Factors leading to the explosion


  1. (a) Gas accumulation


    Prior to the accident, the following 5 blind headings were under drivage:

    400m lateral along the strike line of the seam
    3rd companion -do-
    4th rise towards the rise of the seam
    3rd rise -do-
    6th room rise -do-


    During the course of the inquiry, a study was undertaken on gas emission in the different drivages. Taking into account the capacities of the auxiliary fans in the different drivages, it was observed that gas accumulations from these drivages, could be cleared in the time shown against each:-

    400m lateral 182 seconds
    4th rise 182 seconds
    3rd rise 144 seconds
    6th room rise Within a few seconds
    3rd companion Did not indicate gas accumulation except in small pockets in roof cavities


    The likely places of gas accumulations were identified as: 400 m lateral, 4th rise, 3rd rise, 6th room-rise and 3rd companion. The faces of 3rd rise and 3rd companion had been blasted in the last shift of 29.9.1976 before closure for Puja holidays. Fresh exposure of coal and broken coal would have contributed to some increase in gas emission in these places. There was also a possibility of some gas accumulation in the three “Komoras” due to the construction of barricades for stowing and the 4th , 5th , 6th , 7th and 8th room-rise due to inadequate air flow.


    The Court thus came to the conclusion that the explosion occurred in the zone between the 1st and 2nd companion bounded by the 2nd and 3rd rises.

  2. (b) Source of ignition


    It is unfortunate that the source of ignition could not be pin-pointed. No explosives were taken underground and locomotives did not travel in the affected area on the day of the accident. No flame safety lamp was taken to 400m horizon. Contrabands like matches or other sources of lighting were not detected underground. Men were thoroughly checked for contrabands before they entered the cage. However, nine “agarbatti” sticks were reported to have been found in the 1st companion gallery by the captain of rescue team No.8. But the statements of the team members differed from that of the captain in a number of details. The Management’s representative stated that “agarbattis” being the source of ignition was not possible. Some Trade Union representatives felt that the “agarbattis” were planted. DGMS in their statement said that the captain’s statement did not appear to be convincing. The Court concluded that the “agarbattis” were definitely not in the 1st companion at the time of the accident and were ruled out as a possible source of ignition.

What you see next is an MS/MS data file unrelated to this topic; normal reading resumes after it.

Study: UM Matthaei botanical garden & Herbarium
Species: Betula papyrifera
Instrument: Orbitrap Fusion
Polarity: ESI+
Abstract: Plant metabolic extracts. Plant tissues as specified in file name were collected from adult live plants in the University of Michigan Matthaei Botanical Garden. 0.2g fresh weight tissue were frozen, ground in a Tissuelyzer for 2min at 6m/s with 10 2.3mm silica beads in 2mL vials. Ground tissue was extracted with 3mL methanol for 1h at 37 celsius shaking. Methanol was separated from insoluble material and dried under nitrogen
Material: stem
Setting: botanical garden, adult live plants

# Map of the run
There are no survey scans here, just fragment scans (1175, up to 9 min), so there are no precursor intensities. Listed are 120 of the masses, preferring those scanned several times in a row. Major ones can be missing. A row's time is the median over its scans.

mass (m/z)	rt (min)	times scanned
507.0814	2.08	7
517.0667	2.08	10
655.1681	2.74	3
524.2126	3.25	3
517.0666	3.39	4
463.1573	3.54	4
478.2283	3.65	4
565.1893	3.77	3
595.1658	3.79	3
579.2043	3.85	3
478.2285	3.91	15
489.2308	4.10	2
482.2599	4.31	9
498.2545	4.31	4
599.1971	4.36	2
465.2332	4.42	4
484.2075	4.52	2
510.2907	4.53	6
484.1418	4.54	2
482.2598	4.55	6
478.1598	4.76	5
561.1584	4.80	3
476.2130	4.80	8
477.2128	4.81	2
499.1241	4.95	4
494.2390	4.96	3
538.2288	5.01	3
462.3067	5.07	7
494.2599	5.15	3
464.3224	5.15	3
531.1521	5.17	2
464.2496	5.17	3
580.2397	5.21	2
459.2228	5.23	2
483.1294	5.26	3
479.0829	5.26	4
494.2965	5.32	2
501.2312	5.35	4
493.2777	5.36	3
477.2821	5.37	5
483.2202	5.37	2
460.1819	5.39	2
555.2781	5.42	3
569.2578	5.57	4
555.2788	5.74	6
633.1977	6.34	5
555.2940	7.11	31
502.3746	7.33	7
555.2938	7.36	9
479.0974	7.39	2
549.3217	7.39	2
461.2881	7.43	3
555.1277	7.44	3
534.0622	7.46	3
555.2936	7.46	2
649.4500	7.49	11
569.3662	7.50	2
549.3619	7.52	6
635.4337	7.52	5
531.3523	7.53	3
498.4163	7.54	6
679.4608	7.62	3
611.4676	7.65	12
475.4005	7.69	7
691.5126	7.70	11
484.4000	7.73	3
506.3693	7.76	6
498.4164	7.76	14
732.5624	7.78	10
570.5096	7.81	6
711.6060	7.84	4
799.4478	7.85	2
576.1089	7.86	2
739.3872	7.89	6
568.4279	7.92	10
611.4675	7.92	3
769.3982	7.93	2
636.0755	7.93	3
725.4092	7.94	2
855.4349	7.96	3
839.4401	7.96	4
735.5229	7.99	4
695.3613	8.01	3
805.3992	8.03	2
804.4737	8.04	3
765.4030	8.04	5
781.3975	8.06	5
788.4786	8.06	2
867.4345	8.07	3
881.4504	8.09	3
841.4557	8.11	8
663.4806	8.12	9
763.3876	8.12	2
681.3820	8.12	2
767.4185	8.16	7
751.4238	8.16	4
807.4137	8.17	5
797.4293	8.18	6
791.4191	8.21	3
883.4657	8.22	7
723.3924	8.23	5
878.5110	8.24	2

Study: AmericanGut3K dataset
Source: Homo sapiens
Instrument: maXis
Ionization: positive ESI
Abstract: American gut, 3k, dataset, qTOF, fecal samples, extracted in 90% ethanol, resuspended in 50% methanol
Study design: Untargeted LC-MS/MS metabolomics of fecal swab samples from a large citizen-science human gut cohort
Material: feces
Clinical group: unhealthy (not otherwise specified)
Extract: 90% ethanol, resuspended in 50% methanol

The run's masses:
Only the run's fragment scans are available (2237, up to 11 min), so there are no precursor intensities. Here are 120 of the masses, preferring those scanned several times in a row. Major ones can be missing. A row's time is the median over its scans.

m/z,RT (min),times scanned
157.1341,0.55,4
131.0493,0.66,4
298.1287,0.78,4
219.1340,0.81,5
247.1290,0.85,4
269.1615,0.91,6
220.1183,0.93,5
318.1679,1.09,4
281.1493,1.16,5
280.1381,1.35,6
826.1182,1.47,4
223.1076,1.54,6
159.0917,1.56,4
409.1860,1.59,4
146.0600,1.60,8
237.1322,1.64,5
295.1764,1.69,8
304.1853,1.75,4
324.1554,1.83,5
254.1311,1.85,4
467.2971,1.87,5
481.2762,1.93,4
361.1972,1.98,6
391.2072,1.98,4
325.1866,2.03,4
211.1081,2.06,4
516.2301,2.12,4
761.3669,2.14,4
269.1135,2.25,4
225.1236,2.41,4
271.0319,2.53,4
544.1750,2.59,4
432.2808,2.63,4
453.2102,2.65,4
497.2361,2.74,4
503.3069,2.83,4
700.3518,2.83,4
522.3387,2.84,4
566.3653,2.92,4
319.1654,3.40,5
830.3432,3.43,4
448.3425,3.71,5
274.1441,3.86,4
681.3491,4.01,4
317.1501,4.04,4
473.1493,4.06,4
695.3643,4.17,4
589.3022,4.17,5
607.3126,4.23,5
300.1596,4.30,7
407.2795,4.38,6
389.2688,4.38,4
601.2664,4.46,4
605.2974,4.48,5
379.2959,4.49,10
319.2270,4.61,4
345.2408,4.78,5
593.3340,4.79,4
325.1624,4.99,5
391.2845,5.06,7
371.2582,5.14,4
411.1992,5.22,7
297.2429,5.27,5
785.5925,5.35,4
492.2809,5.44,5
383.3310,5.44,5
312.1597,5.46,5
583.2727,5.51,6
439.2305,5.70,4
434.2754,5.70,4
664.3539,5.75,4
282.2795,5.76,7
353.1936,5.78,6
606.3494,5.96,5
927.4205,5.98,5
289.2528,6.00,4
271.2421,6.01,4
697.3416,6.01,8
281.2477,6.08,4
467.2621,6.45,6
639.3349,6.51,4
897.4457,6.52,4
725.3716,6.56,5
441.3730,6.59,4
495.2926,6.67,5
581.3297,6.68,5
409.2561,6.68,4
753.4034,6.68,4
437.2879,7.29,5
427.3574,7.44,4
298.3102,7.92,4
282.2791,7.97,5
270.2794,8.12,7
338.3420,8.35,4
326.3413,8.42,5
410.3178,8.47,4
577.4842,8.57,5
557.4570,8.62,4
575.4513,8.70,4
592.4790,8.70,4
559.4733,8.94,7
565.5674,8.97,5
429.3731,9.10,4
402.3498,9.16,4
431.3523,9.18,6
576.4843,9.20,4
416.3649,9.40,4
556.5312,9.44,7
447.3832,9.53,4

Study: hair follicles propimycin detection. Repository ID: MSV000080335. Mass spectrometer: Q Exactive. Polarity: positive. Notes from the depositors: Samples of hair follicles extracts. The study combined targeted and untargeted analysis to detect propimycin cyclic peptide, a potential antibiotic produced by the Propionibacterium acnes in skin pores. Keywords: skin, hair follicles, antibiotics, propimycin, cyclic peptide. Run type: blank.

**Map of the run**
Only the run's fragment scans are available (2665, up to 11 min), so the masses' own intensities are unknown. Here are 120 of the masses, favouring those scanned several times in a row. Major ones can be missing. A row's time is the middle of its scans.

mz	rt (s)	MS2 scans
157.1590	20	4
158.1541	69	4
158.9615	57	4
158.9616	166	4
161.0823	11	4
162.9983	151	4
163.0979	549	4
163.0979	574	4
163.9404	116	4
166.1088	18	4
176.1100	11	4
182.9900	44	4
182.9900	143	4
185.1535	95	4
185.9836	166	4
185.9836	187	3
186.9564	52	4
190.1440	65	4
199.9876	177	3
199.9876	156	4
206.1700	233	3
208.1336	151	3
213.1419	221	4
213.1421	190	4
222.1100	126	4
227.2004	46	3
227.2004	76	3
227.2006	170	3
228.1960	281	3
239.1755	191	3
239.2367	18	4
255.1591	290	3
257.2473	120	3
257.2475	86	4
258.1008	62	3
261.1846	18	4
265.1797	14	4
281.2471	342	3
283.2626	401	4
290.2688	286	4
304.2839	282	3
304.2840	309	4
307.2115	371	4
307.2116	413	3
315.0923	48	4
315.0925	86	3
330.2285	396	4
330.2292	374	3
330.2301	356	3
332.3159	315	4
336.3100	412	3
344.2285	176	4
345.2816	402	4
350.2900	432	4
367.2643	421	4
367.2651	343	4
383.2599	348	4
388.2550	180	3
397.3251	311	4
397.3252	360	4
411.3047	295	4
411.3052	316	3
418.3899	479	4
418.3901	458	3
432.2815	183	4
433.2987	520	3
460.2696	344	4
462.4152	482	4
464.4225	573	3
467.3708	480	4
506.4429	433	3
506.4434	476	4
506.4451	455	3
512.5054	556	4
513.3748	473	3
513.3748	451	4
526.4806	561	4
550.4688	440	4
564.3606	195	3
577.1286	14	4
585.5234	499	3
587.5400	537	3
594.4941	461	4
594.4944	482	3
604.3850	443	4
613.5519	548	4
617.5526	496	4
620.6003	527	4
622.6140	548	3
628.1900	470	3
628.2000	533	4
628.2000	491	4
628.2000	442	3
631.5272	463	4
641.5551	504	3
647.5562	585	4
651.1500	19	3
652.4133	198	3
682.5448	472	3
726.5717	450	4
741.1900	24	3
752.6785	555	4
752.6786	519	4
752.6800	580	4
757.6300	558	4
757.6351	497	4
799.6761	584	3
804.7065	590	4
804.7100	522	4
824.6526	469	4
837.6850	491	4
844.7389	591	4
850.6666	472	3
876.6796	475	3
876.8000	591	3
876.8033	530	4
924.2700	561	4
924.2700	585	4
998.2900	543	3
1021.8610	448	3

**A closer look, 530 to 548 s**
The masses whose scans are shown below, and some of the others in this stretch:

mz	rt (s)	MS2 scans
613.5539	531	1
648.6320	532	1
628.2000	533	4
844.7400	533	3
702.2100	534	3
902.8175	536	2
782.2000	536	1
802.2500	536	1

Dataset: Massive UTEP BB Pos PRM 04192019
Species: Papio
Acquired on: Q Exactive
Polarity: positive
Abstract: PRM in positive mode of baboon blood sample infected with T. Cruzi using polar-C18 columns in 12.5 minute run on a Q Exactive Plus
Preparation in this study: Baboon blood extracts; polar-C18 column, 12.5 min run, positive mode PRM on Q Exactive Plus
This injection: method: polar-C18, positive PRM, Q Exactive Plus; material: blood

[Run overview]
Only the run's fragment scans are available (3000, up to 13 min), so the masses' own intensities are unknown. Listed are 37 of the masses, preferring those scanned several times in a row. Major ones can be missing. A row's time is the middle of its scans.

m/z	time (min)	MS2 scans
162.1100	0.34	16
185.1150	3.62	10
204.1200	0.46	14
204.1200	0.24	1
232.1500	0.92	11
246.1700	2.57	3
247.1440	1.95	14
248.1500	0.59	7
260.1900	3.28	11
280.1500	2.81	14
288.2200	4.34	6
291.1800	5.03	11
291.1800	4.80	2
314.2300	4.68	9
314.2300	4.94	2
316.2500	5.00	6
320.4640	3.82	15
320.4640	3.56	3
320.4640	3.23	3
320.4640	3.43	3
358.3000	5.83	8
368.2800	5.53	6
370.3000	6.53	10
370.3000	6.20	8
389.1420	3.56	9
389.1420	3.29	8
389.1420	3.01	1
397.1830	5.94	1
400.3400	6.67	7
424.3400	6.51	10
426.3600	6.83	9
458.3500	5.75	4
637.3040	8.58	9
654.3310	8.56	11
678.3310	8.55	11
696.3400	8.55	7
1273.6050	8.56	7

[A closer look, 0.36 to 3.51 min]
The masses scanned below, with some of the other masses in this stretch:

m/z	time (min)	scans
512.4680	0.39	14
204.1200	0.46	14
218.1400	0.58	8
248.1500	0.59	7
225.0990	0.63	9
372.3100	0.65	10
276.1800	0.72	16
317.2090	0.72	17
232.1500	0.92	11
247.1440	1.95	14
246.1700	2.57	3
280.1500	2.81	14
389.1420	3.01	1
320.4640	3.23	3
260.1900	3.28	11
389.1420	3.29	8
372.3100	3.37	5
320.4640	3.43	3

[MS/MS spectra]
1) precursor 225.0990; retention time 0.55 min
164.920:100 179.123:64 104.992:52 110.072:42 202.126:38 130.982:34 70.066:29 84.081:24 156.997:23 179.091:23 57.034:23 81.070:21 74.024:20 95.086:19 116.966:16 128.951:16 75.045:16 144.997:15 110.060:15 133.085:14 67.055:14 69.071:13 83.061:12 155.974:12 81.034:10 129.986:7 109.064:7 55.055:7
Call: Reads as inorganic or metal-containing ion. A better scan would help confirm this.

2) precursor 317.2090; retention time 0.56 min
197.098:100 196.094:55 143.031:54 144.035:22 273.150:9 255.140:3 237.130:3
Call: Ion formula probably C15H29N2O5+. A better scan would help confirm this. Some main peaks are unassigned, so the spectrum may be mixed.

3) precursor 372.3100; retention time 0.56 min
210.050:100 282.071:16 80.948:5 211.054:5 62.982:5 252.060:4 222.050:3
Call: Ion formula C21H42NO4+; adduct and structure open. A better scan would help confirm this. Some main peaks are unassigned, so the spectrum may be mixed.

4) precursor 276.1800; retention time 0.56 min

There was no evidence of any sparking or flashing in any of the damaged cap lamps recovered from the accident site. After all the electrical equipments in the affected area were examined by experts, the Court ruled out electrical sparking as a source of ignition. Sparks arising out of compressed air equipment were also ruled out because the two loading machines, which were the only compressed air operated equipment in the area, were not operated. Frictional sparking produced in auxiliary fans due to rubbing of blades against the liner or guide vanes was also ruled out firstly because in none of the fans, blades were found rubbing against the guide vanes and secondly, CMRS tests showed that rubbing of blades against the aluminum liner did not produce an incendive spark.


    The Management’s representative had suggested that the ignition was probably caused by a spark produced by a piece of stone from the sill in the 2nd companion falling on the conveyor structure. DGMS suggested the possibility of fall of roof stone from the sill in 6th room-rise. The spark could also be produced by rubbing of a metallic part of the conveyor against a stone. One witness had heard a casualty saying that, “he was at the loading point at the time of the blast. Some machine was started and immediately thereafter came the big bang”. After considering all the evidence, the Court was of the opinion that in all probability the ignition was caused due to rubbing of stone against the metallic parts of the conveyor when it was started.